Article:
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© 2016

Perspectives on Violence and Othering in India

  • R.C. Tripathi
  • Purnima Singh
Book

Table of contents

  1. Front Matter
    Pages i-xx
  2. Violence: Its Problematique

    1. Front Matter
      Pages 1-1
    2. Ramashray Roy
      Pages 29-45
  3. Construction of the Other

    1. Front Matter
      Pages 69-69
    2. Shail Mayaram
      Pages 71-83
    3. Sunthar Visuvalingam, Elizabeth Chalier-Visuvalingam
      Pages 85-127
  4. Contestations of Identities

  5. Towards Harmony and Peace

    1. Front Matter
      Pages 195-195
  6. Back Matter
    Pages 235-237

About this book

Introduction

This volume brings together important and original perspectives from South Asia on the relationship between violence—an increasingly important issue in multicultural societies—and the process of othering. The contributors state that societies create 'others' through deliberate acts of selection over a period of time. The objective of the process of othering is to deny rights and privileges that one sets for one's own group. This volume affirms that central to the understanding of violence in any society is the understanding of othering processes. Violence and nonviolence are influenced by the nature of othering processes as well as the kinds of others in a society. Groups engaged in mutual othering are also the ones that are often involved in violent relationships.

Renowned scholars from diverse fields provide multidisciplinary perspectives on violence and othering, discussing the concepts of violence and nonviolence in multicultural societies, communal harmony, constructions of the other, truth commissions, state censorship of 'sensitive' issues, fundamentalism and secularism in multifaith societies, and specific cases from recent violence-prone areas. This volume focuses on the South Asian, and more specifically, the Indian context, but is relevant for researchers seeking to understand these issues anywhere in the world.

Keywords

Aftermath of violence Collective violence Communal conflicts in South Asia Communal harmony in South Asia Free speech and violence Gender and violence Hindu-Muslim riots Identity and activism Nationhood and identity Psychosocial perspective of violence Rebuilding communal relations in South Asia Rights and violence Social psychology of violence State censorship of communal conflict reports Violence in Indian society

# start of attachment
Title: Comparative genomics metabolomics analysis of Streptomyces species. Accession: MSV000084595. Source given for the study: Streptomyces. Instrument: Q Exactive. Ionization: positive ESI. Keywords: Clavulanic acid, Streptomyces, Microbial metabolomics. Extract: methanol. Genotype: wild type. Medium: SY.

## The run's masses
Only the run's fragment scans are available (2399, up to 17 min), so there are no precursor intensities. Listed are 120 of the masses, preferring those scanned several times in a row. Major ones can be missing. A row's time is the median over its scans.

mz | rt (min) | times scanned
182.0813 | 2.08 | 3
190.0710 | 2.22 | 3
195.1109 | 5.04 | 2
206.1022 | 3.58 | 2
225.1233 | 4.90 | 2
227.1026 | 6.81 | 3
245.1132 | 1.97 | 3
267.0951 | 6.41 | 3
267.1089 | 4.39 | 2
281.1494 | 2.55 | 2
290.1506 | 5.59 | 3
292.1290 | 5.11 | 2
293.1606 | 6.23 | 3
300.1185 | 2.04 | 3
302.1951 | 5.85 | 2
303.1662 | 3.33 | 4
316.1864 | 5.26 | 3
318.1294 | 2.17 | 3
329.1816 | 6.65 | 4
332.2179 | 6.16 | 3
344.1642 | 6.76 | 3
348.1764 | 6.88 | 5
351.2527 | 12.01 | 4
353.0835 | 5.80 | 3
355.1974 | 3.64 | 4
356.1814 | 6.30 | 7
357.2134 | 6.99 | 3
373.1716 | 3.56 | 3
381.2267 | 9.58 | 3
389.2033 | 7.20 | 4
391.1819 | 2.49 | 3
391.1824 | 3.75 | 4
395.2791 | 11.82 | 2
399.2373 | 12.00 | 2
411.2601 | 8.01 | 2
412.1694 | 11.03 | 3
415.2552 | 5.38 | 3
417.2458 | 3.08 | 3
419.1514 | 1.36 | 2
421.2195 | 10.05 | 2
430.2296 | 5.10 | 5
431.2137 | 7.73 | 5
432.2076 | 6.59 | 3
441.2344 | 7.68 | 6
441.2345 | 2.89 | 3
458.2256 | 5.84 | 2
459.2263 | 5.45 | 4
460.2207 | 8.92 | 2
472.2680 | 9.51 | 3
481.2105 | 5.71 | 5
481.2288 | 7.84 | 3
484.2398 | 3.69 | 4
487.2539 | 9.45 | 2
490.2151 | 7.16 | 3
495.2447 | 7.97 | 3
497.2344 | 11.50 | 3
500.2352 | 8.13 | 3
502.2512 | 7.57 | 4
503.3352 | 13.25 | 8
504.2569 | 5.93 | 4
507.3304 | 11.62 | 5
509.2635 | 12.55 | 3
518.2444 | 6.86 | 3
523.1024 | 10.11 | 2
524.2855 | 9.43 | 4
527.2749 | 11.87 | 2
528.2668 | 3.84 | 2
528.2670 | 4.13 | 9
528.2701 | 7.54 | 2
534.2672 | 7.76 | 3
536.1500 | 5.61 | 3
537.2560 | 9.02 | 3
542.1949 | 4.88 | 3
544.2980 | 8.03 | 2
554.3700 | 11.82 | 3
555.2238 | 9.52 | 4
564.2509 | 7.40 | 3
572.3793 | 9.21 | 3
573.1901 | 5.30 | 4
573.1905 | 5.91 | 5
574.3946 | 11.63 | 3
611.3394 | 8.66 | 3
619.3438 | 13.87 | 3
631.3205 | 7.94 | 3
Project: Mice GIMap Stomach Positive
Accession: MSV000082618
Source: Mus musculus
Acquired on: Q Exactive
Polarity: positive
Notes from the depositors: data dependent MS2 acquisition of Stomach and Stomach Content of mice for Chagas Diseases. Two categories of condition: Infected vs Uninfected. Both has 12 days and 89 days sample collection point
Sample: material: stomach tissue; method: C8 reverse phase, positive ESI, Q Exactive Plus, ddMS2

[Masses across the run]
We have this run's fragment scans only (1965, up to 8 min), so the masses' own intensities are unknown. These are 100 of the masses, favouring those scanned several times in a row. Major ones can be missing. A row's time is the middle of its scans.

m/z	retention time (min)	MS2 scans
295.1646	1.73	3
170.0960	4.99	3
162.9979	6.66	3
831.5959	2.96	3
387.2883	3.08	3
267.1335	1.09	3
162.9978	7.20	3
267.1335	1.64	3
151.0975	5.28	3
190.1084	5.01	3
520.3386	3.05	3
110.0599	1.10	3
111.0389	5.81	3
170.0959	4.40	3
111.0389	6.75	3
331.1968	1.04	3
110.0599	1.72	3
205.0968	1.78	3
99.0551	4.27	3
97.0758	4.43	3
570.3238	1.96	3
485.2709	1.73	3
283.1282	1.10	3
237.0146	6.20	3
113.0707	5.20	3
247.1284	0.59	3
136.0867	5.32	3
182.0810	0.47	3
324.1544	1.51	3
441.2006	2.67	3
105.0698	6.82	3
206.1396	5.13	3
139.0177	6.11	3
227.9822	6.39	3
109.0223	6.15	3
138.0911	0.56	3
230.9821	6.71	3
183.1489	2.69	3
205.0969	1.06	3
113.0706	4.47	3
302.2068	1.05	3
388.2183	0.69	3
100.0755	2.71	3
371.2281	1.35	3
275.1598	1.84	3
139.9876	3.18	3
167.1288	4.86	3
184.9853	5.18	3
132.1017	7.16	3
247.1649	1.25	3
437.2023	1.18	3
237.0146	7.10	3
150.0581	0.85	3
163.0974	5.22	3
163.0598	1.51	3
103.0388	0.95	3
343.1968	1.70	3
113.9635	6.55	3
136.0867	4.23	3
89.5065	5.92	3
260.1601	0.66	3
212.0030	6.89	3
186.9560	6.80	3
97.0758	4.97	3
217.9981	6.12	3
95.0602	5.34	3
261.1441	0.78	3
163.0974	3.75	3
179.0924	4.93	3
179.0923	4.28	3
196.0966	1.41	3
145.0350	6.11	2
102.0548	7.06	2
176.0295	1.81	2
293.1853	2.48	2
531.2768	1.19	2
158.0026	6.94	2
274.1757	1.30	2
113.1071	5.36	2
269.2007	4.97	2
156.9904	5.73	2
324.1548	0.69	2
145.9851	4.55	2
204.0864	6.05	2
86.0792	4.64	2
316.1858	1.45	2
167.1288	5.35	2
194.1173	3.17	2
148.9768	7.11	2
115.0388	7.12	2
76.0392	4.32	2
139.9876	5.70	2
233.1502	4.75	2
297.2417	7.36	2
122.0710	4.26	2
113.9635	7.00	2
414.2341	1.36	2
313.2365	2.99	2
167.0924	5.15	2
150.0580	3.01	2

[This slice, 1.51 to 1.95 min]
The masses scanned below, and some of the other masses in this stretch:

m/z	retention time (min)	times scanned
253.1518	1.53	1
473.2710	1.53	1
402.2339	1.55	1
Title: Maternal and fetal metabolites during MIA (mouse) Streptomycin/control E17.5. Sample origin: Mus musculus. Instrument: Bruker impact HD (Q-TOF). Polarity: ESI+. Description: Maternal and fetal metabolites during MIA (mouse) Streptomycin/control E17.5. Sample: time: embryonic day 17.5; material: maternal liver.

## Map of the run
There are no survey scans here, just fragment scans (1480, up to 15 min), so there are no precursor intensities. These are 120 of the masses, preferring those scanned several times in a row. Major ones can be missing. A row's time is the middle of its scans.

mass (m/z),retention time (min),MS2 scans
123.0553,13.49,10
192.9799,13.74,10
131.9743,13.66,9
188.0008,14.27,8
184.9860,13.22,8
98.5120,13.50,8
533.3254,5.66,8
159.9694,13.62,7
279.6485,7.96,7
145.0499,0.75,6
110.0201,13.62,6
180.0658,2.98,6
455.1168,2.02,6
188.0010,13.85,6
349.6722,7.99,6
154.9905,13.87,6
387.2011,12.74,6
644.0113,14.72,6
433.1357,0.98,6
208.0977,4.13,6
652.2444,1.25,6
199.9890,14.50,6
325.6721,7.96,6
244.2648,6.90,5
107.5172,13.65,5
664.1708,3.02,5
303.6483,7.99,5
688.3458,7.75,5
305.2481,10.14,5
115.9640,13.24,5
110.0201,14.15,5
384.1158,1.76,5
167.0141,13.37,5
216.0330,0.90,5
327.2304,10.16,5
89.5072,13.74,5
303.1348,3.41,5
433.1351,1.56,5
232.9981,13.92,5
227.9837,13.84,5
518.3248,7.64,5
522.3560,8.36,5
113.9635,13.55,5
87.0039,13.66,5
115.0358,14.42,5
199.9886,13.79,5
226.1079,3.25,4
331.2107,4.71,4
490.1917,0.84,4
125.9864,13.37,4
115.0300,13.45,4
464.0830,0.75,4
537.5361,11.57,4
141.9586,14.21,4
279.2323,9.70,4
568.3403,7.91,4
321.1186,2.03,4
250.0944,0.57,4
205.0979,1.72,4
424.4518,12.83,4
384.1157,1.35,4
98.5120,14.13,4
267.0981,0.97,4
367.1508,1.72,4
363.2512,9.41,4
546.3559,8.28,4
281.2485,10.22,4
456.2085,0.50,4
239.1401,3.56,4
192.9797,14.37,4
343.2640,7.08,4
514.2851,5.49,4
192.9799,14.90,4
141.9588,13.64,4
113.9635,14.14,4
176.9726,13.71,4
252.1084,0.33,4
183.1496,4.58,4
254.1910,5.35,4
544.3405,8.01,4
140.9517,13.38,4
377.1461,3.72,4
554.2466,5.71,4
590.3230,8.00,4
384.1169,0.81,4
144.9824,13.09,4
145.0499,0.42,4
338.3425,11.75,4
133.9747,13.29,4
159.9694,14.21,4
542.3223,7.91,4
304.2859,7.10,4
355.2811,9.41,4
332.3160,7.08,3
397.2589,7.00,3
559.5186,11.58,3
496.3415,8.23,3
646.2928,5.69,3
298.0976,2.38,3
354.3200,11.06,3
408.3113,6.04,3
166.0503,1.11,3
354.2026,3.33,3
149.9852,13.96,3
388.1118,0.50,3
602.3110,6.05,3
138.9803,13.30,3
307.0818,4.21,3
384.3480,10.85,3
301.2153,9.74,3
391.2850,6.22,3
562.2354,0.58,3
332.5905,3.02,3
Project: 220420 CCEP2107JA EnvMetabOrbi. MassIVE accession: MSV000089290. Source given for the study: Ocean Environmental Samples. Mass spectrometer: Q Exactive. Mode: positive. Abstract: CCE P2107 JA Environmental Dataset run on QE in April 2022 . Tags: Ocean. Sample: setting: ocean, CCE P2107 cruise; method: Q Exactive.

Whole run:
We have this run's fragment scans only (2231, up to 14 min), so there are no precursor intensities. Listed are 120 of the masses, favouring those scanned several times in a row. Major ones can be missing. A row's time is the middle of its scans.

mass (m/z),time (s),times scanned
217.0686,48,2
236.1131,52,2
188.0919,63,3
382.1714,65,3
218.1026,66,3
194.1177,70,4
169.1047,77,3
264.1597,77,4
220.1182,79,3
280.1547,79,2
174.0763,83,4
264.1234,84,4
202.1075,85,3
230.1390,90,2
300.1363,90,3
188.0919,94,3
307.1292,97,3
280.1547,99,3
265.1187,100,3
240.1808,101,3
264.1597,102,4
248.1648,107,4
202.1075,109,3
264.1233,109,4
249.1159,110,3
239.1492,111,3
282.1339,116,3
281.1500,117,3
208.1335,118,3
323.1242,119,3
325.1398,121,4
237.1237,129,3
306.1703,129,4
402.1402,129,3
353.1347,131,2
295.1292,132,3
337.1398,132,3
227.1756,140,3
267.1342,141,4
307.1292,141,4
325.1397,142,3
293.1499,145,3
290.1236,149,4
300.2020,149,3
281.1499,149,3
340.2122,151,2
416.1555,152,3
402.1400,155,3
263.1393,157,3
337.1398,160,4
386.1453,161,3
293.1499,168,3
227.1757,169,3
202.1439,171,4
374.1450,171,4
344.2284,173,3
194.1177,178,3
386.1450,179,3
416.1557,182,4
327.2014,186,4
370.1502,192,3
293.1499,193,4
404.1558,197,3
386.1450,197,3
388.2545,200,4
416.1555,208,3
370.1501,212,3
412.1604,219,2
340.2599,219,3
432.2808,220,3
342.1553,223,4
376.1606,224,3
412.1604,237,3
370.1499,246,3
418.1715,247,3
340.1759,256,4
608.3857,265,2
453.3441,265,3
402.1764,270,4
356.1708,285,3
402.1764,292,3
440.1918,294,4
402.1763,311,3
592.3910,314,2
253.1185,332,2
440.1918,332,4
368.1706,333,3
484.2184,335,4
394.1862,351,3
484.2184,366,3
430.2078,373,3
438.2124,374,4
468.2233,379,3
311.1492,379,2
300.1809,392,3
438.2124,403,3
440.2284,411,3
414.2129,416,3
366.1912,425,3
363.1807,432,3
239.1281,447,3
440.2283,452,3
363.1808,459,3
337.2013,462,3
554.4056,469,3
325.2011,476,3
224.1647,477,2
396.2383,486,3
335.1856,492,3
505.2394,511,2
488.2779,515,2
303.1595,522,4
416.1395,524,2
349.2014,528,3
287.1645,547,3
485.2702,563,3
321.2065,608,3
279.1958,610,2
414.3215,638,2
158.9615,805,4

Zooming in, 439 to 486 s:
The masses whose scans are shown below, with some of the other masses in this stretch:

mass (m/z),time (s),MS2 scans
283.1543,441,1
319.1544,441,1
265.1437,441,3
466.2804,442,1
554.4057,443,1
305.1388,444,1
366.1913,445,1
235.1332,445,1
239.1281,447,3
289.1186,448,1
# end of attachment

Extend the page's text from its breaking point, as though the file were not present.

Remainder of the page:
Editors and affiliations

  • R.C. Tripathi
    • 1
  • Purnima Singh
    • 2
  1. 1.ICSSR, Psychology DepartmentUniversity of AllahabadAllahabadIndia
  2. 2.Department of Humanities and Social Sciences, Professor of PsychologyIIT DelhiNew DelhiIndia

About the editors

R.C. Tripathi is a former Director and Professor, G.B. Pant Social Science Institute, Allahabad; Professor and Head, Center of Advanced Study in Psychology, University of Allahabad; and Director, Institute of Interdisciplinary Studies, University of Allahabad. Presently, he is National Fellow of the Indian Council of Social Science Research. He is on the editorial board of the Indian Journal of Psychology, World Psychology, Psychological Studies, Indian Journal of Applied Psychology, and Personality and Social Psychology Bulletin. He is the editor-in-chief of Psychology and Developing Societies (1990-2002, 2011 to the present). During his long and distinguished academic career, Professor Tripathi has been a senior Fulbright Fellow at the University of Michigan, member of the University Grants Commission, India, and member of the Indian Council for Social Science Research. He has published five volumes and numerous papers in edited volumes, besides numerous articles in journals.

Purnima Singh is Professor of Psychology at the Department of Humanities and Social Sciences, Indian Institute of Technology Delhi. Earlier, she had been Professor at the Department of Psychology, University of Allahabad. She is also the current President of the National Academy of Psychology, India and Executive Committee Member of the Asian Association of Social Psychology, as well as Regional Representative, South Asia, of the International Associa

tion of Cross-Cultural Psychology. She is an Associate Editor of the journal Psychological Studies, and earlier an Associate Editor of Psychology and Developing Societies. She is also on the Editorial Board of the International Journal of Psychology. Professor Singh had received the Commonwealth Academic Staff Fellowship from the Commonwealth Association of Universities at the University of Bristol, UK. She has to her credit numerous papers in edited volumes, articles in journals and conference presentations.

Bibliographic information